I didn't notice any mention of eliminating the electrical connection between the anode and cathode. This should cause a substantial reduction in galvanic action.
I kind of touched on this in my reply to Ed. Yes, if you eliminate the conductive path between the metals concerned, you will eliminate the effects of galvanic corrosion. However...
a) Given that we're discussing, in most cases, two lumps of metal connected by a path of liquid (see also 'connections' below), it is likely to be prohibitively difficult or expensive to make it totally non-conductive - also, even if you make your liquid non-conductive you are not necessarily making it non-corrosive or non-oxidising, which brings me to...
b) You may not want to
eliminate the effects of galvanic corrosion. You won't necessarily eliminate the effects other corrosion (see above), and you can use the galvanic corrosion effect to your advantage by setting up a 'sacrifical anode' (a lump of disposable metal that is more anodic than the ones you want to preserve), that will corrode faser than - and thereby protect - your important lumps of metal.Connections
Can the electrolyte serve as the return also? Or does GC require a separate connection? Charliek's references indicate the second
That's a good question, and I'm not 100% sure of the whole answer (bear in mind that I'm no expert on any of this - I've just been reading)
What I am sure of is the fact that you don't need a 'loop of water' to create a 'send and return' circuit like you'd expect in a traditional electrical circuit.
If you get a bucket of tap water, and lob in a lump of zinc and a lump of silver, there'll be an electrical current between them and the process of galvanic corrosion will corrode the zinc faster than it would have normally corroded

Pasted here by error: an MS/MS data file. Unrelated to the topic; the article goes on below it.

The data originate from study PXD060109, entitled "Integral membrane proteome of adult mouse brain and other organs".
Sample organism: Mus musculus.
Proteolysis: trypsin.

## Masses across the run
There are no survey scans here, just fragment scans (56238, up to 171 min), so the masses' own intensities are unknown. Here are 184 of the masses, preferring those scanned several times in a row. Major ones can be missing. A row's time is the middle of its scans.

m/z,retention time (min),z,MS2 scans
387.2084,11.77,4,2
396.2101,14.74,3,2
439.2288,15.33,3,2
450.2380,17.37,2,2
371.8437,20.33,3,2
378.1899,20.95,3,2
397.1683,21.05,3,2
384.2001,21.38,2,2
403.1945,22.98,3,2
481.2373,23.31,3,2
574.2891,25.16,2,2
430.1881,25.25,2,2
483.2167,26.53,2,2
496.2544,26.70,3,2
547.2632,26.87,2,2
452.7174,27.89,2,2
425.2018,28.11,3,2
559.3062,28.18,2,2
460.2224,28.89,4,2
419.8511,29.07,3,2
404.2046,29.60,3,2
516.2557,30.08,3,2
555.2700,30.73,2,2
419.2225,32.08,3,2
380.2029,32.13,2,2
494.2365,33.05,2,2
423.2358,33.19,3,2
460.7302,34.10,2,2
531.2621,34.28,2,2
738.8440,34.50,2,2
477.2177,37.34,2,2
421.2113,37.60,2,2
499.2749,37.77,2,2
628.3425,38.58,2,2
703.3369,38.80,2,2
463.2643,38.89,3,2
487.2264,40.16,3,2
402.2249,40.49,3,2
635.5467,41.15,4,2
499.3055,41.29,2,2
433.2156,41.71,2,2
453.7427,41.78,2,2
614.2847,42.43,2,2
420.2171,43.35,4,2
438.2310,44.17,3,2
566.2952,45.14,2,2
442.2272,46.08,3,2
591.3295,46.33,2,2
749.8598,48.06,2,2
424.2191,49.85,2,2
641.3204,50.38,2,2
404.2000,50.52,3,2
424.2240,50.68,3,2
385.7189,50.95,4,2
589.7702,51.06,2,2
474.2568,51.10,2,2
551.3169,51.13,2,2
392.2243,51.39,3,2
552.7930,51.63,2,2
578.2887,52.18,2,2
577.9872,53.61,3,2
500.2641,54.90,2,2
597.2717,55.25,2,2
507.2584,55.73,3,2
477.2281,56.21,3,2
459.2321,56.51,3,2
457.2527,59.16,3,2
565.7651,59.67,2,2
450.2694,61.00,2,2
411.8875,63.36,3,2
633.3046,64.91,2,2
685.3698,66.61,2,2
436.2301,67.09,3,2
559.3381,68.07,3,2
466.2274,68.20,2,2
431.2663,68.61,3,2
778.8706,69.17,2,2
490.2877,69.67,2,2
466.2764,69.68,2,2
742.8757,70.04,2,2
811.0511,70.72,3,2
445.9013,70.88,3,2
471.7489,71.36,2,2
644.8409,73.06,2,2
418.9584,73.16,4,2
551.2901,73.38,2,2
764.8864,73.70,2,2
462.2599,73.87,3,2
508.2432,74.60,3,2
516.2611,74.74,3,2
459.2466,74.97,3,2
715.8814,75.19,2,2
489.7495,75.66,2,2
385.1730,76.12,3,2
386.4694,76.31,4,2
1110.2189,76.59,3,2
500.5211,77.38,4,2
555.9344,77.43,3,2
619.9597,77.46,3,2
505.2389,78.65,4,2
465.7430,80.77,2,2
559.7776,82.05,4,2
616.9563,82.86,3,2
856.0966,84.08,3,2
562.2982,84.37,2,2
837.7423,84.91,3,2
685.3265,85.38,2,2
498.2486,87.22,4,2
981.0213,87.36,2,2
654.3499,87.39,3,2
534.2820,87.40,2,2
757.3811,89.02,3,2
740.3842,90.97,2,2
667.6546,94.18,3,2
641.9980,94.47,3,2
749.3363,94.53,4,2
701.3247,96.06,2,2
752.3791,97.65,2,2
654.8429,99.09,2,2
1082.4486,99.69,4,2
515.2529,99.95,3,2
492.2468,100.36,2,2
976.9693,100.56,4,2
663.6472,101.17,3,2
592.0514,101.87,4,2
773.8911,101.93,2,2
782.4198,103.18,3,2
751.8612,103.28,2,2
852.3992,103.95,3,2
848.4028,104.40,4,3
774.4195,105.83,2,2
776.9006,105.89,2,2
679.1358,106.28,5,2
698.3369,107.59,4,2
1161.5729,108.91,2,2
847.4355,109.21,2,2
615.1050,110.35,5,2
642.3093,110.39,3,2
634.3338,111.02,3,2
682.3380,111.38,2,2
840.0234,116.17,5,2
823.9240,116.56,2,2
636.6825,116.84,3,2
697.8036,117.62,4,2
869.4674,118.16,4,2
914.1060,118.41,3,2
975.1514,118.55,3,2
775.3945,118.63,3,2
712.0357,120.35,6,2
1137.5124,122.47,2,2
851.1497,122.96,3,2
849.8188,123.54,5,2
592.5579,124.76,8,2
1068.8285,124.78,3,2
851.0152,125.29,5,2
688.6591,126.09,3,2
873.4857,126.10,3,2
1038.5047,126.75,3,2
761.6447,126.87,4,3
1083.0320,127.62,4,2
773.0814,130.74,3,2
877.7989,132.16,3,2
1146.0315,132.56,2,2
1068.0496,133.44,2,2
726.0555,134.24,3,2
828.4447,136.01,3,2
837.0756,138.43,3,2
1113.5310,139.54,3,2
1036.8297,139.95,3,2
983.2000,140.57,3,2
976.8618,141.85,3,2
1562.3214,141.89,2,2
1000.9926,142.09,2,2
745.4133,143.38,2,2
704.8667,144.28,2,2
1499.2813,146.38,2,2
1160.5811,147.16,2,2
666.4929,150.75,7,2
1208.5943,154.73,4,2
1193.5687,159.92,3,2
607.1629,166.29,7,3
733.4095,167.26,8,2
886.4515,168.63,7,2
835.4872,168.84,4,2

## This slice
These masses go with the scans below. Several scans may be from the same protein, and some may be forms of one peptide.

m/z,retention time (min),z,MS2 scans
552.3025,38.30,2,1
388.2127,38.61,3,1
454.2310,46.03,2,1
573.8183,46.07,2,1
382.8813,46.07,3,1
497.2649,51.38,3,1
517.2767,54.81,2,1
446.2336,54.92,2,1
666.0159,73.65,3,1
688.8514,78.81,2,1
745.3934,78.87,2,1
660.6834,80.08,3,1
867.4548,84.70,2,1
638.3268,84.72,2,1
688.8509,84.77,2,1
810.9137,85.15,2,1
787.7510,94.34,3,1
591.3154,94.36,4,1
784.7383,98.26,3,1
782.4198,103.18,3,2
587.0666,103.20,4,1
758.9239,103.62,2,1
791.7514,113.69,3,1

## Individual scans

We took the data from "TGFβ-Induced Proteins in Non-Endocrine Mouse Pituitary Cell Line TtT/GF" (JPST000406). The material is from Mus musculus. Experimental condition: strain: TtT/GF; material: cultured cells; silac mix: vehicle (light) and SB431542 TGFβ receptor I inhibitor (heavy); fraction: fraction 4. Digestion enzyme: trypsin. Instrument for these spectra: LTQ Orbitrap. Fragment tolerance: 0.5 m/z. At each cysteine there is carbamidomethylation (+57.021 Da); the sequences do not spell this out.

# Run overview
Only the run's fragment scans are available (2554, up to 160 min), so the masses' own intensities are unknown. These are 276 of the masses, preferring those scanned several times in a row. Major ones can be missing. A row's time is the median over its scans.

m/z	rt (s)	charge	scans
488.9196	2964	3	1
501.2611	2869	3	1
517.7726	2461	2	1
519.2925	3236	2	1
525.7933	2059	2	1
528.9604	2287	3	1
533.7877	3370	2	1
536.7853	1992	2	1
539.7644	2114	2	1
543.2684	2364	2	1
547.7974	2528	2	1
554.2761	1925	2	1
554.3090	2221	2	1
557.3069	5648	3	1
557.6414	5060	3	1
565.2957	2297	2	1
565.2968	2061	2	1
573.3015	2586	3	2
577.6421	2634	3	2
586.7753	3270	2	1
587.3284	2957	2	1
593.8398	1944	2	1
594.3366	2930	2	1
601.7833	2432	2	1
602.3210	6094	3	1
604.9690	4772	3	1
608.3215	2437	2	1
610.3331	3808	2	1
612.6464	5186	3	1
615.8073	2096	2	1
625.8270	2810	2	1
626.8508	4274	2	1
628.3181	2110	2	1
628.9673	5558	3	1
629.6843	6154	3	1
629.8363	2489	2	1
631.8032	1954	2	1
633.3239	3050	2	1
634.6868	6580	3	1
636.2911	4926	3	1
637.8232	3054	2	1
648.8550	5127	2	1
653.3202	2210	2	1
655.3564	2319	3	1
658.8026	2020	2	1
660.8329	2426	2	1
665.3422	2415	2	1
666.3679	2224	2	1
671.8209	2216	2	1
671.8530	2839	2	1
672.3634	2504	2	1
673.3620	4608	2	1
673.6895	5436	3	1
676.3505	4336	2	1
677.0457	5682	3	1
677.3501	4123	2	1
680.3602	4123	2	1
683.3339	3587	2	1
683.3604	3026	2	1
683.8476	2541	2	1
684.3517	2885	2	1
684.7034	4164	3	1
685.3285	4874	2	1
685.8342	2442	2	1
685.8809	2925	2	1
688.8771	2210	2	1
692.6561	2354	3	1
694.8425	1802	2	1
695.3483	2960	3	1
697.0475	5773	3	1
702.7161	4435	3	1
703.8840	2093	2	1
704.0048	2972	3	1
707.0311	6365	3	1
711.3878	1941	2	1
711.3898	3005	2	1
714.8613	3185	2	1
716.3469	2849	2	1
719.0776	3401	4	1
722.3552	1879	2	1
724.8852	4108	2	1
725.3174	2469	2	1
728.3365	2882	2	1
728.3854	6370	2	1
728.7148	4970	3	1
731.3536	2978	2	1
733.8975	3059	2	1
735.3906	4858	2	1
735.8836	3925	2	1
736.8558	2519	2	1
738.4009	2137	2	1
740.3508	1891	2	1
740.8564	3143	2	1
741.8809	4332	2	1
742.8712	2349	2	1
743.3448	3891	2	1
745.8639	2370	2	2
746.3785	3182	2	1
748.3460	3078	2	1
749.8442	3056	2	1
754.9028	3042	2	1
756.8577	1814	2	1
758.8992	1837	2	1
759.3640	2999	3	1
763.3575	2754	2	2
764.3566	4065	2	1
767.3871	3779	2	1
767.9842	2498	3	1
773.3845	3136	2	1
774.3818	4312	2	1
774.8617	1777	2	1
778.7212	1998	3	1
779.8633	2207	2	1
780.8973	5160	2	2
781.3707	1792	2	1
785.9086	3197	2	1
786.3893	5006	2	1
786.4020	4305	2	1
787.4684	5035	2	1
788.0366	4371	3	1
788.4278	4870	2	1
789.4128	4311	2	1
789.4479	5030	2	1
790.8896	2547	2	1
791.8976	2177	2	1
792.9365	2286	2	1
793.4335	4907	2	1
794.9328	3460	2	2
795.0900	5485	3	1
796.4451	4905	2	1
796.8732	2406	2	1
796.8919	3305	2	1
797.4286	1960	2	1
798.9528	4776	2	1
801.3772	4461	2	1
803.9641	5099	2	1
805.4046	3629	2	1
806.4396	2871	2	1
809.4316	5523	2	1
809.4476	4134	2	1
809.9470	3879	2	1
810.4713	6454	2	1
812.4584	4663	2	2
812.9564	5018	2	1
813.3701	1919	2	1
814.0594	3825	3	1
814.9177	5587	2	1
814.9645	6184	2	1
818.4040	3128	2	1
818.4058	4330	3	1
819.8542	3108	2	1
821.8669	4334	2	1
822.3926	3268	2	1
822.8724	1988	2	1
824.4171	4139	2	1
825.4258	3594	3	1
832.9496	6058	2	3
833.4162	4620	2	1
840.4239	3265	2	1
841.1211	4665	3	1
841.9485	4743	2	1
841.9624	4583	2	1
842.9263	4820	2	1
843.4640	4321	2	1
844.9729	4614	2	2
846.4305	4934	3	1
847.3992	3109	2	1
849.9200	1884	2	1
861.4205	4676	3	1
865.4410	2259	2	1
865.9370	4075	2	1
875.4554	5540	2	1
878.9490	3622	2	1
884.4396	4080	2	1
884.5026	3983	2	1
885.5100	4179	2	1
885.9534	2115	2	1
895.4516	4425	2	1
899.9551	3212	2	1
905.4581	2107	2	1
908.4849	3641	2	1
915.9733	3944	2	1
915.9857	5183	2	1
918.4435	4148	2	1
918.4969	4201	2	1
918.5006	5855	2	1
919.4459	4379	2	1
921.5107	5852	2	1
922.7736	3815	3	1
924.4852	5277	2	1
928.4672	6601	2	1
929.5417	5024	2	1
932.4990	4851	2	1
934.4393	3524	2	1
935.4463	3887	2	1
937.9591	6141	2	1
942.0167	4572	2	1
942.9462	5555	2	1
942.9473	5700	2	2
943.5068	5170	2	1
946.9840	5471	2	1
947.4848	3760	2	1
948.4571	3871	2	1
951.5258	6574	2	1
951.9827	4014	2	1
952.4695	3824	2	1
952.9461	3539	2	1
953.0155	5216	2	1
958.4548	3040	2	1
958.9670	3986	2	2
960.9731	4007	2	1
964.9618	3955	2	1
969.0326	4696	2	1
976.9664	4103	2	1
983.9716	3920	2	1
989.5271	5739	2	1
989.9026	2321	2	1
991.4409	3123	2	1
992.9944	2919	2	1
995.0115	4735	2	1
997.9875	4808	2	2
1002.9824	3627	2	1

, and the silver slower than normal.
The process involves the exchange of metallic ions in the water (the electrolyte), there are positive 'cations' and negative 'anions' that are attracted to the anode and the cathode, respectively, through the electrolyte. This is in danger of getting over-technical, and it has been a long time since my 'O'Level chemistry so, suffice it to say that the current flows in both directions through the water.
Galvanic corrosion, remember, is in addition to
all the normal reactions one would expect. A lump of iron in water will rust, because water is an oxydising agent - it forms iron oxide, rust, on the iron, corroding it. Chuck a lump of magnesium in, and there develops a galvanic relationship between the two - the zinc is more anodic, and so will corrode faster than it would have on its own, the iron is more cathodic, so its rusting will slow down. Substitute silver for the zinc, and the opposite will occur - the iron is now the more anodic, and will rust like anything while the silver will remain smug and shiny for longer than it would have on its own. These processes all use the same water - it is at the same time an oxydising agent, and a conducter (an electrolyte).
I'm guessing that you found the reference to the sacrificial anode, in which it was attached to the metal that it was there to preserve by a wire, as well as by the water. I am unclear as to why this should be necessary, there is already a connection because they are in the same electrolyte after all. My guess is that the wire is less resistive than the water - i.e. it makes the path between the two metals the 'path of least resistance' - and thereby guarantees that the anode-cathode relationship between them is as efficient as possible.
To put it another way, because the zinc is connected to the copper by a wire, the copper will concentrate all of its cathodic energy on eroding the easily-available sacrifical zinc, and wont touch the aluminium at all.
And now I think I need a lie down.